February 28, 2013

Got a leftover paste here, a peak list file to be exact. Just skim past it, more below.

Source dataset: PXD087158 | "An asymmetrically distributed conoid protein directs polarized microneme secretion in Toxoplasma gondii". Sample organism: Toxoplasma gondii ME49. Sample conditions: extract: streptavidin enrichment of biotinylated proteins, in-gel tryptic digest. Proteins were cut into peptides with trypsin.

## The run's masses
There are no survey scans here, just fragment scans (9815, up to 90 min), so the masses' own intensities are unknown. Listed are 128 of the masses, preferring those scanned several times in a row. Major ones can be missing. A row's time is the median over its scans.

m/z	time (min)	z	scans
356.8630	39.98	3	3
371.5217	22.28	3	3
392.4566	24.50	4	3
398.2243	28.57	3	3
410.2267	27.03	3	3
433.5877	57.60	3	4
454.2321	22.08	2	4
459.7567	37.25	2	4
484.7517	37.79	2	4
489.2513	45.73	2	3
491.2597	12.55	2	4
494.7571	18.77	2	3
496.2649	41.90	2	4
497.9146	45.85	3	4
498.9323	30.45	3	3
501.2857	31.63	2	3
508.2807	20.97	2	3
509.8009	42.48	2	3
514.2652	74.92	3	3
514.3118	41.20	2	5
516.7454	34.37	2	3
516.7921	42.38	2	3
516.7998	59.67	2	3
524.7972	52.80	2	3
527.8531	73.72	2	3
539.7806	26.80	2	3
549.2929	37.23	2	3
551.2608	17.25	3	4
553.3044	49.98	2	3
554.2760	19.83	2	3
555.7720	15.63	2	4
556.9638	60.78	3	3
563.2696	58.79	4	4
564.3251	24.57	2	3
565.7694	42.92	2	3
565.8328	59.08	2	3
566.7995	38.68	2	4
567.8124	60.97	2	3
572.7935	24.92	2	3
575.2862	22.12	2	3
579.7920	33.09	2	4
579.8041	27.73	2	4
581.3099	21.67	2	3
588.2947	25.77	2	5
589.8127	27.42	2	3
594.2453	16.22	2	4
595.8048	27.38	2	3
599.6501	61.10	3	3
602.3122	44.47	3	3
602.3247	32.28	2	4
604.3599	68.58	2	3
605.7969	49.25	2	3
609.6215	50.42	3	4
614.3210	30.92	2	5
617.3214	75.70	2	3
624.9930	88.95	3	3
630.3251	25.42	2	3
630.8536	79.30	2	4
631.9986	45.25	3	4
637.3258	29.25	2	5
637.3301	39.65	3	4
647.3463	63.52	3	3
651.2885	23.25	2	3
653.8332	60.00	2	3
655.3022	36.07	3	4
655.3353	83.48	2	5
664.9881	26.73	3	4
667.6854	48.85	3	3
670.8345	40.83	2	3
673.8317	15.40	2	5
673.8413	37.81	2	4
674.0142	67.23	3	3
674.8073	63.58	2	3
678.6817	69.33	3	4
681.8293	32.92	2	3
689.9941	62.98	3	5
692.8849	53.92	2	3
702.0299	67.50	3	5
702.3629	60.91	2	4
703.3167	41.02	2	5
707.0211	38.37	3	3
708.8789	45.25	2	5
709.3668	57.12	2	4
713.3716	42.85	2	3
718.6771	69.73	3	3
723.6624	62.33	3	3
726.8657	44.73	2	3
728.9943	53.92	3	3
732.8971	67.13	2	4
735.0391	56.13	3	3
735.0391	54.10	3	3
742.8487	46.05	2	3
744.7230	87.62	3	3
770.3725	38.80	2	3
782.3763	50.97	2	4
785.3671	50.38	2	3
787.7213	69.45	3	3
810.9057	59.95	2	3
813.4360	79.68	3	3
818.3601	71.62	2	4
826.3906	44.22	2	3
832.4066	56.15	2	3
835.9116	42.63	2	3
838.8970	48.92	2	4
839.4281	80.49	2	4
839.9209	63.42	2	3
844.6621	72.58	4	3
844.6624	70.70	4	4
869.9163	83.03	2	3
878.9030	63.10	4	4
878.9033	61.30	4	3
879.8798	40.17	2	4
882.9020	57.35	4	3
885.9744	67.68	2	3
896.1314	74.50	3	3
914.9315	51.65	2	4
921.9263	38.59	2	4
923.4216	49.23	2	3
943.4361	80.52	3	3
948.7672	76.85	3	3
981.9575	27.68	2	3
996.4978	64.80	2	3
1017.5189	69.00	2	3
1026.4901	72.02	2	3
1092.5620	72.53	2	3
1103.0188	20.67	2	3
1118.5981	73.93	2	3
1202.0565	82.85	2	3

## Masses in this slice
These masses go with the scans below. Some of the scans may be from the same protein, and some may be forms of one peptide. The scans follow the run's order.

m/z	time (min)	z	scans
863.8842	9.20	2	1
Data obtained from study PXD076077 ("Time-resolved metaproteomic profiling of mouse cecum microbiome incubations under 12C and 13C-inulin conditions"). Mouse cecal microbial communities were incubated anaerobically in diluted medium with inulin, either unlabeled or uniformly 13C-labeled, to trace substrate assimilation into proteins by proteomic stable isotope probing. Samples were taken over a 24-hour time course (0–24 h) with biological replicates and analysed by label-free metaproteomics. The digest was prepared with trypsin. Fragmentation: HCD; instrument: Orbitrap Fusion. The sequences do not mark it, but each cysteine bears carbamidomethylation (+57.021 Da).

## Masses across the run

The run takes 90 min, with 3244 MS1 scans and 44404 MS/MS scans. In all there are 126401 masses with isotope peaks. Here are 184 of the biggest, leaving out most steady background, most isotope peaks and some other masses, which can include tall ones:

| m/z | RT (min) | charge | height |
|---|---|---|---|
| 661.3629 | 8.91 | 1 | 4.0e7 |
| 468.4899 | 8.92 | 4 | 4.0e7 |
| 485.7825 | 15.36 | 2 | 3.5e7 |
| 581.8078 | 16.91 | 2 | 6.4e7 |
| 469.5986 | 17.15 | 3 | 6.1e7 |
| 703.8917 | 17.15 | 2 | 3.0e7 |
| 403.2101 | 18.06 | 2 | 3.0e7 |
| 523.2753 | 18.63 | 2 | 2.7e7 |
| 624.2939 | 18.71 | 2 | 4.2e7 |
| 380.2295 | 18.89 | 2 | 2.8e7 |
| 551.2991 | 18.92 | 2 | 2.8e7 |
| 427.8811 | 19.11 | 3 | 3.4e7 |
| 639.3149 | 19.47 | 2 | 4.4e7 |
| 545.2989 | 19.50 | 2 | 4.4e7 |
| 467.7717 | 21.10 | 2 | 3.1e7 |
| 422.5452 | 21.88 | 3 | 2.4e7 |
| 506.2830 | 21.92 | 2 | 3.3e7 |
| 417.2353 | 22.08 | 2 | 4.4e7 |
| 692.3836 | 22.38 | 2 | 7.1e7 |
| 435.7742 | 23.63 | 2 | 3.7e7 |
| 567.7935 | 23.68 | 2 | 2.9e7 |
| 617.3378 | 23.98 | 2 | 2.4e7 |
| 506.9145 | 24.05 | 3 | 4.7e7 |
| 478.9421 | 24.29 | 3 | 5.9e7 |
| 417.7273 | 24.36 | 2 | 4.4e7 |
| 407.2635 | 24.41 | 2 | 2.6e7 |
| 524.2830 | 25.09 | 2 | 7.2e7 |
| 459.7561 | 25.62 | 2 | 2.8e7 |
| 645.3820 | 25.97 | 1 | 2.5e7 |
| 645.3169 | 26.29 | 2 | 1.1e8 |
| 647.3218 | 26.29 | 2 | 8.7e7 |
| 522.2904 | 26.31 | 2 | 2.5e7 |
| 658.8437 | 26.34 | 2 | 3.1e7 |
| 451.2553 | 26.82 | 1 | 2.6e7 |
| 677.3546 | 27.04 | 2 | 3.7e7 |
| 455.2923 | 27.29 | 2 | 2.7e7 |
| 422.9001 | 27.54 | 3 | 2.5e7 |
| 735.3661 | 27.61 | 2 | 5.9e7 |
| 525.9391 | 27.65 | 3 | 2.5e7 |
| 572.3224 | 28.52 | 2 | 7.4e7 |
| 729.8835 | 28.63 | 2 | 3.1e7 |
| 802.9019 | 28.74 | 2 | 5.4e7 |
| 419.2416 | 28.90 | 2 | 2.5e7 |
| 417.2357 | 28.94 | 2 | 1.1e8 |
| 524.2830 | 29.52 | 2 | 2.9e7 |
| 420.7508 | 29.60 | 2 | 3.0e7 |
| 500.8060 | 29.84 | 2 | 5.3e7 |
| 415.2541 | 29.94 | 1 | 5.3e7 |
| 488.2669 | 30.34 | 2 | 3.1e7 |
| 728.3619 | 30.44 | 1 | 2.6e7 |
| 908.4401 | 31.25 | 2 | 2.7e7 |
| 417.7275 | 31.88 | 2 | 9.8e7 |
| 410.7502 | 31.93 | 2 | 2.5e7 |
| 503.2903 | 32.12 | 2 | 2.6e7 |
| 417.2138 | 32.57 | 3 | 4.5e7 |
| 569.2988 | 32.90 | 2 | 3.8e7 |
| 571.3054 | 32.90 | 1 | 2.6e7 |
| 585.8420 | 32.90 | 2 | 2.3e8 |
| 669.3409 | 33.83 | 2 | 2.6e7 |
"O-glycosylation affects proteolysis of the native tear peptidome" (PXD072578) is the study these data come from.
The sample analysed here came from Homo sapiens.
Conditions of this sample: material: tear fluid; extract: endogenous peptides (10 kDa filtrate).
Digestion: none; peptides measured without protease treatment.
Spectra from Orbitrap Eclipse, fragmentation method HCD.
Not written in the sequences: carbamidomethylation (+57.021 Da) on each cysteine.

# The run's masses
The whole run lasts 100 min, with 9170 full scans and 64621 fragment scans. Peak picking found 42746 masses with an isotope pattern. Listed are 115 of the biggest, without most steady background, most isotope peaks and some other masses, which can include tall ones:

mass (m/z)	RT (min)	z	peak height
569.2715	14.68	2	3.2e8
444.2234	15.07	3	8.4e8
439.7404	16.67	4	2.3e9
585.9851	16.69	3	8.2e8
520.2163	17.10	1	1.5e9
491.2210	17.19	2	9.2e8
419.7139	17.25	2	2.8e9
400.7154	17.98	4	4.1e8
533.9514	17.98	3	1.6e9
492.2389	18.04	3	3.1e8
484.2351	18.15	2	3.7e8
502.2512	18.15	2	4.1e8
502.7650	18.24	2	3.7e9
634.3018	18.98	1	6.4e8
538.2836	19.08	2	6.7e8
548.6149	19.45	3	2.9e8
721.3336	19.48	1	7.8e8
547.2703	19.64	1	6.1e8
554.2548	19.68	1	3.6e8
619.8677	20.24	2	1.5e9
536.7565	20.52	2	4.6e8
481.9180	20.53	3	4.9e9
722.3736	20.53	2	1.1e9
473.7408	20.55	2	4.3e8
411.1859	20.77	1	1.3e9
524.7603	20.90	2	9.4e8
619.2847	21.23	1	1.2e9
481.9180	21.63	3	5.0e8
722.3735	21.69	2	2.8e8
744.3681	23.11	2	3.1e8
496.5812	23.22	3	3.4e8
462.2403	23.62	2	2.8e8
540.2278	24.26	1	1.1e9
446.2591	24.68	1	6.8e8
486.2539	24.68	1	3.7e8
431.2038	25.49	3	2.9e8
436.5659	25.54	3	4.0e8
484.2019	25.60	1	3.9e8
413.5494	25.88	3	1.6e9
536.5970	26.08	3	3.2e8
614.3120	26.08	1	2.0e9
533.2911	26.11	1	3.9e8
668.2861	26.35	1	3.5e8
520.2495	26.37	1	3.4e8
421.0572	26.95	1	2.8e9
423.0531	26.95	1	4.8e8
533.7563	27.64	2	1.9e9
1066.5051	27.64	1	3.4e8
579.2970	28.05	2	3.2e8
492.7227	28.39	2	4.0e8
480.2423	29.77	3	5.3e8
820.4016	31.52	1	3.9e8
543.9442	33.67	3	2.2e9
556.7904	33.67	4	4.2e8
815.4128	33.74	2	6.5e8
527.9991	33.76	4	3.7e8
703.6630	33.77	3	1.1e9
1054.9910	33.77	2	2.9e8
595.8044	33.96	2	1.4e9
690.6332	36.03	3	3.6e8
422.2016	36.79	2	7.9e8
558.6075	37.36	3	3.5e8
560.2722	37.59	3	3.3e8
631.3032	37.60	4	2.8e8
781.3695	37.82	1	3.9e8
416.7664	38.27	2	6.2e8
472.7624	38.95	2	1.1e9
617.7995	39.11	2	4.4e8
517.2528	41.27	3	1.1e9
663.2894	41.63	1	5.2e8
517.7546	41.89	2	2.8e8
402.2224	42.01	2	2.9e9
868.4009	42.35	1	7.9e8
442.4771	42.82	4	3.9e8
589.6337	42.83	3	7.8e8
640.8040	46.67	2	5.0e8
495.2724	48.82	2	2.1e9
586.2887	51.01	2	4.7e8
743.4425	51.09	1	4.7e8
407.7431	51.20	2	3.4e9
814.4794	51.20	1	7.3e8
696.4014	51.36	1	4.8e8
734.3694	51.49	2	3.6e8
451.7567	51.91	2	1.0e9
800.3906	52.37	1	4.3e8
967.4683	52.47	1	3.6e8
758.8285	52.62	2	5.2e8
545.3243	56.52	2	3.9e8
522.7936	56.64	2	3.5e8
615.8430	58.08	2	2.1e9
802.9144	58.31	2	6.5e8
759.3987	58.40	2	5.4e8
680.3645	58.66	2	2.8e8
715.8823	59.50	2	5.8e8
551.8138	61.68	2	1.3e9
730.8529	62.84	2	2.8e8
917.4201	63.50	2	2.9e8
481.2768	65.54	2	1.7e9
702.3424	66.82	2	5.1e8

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Facebook Flirts with Big Data Facebook has to build a better case for ad sales. It looks like alliances with big data suppliers like Epsilon, Acxiom and Datalogix are a key part of the strategy, according to Ad Age. The operative theory is that more precise targeting yields better results and higher customer satisfaction. The good news is that this will extend classic direct marketing targeting and segmentation to Facebook and provide marketers with all kinds of inventive ways to target campaigns and allocate budgets. The bad news is that crunching big data and matching it anonymously to Facebook profiles will further muddy Facebook’s loosey-goosey reputation as protectors of customer privacy. In recent moves, Facebook allowed marketers to upload data from brand e-mail lists and loyalty programs and crosstab them against brand followers. This answers the burning question among marketers; “Are we hitting the same guys twice in two separate channels or are we addressing two distinct audience segments?” The answer affects message construction, offers, frequency and contact strategy. It may also help answer the chicken or egg dilemma; are customers Facebook fans because they love the brand and seek it out across online experiences? Or does Facebook create interest, awareness, preference and loyalty among people who haven’t already opted-in to the brand? One of my clients who participated in this “custom audiences” exercise found just 8% overlap between their weekly CRM e-mail list and their Facebook fans. They inferred that they have two disparate audiences with different expectations from the brand. This impacts content strategy and our editorial calendar plus it begs for further research. The exercise also triggered client paranoia that Facebook would glom onto our lists and use them for their own purposes as a quid pro quo. Facebook denies this and claims it keeps no record of uploaded matching data. But this worry will persist. The big data hoopla is not much more than extension of direct marketing techniques into the online space with the uncertain promise of real-time processing and communication. Traditionally a direct marketer goes to Acxiom or Epsilon or their competitors and appends data to their lists in search of more new or “best” customers. By understanding who owns a home valued above $250K, who has diabetes, who has kids under the age of 12, who has a credit score north of 675 or who owns a gun campaign narratives and targeted offers can be constructed. Data appending is a hedging tactic to increase the likely number of responders. Once these variables are appended to a list, by matching either e-mail or postal addresses, marketers create models, build segmented lists by anonymously selecting names that fit the criteria or use these variables to borrow names from list co-operatives. Appending these variables to Facebook profiles would give Facebook the opportunity to create standing sales channels of Moms, sports car enthusiasts, campers or fishermen, Vera Wang buyers, gluten free eaters or asthma sufferers that could be merchandised to brands again and again. Similarly, for a premium price, Facebook could build a targeted list to suit any particular product or campaign criteria. Marrying big data to Facebook is a potential bonanza for Facebook’s shareholders and brand marketers. The trick will be how this is sold to Facebook users. You can hear Zuckerberg falling back on “make the world better” as a rationale for serving up individualized experiences and personalized ad messages. At the same time you can image how creepy or annoying it might be to be bombarded by ads while you’re trying to keep up with friends and family. A backlash against big data and the continuing commercialization of Facebook could kill the goose that laid the golden egg or the skillful application of big data could propel Facebook toward global domination. Stay tuned. The game is just beginning.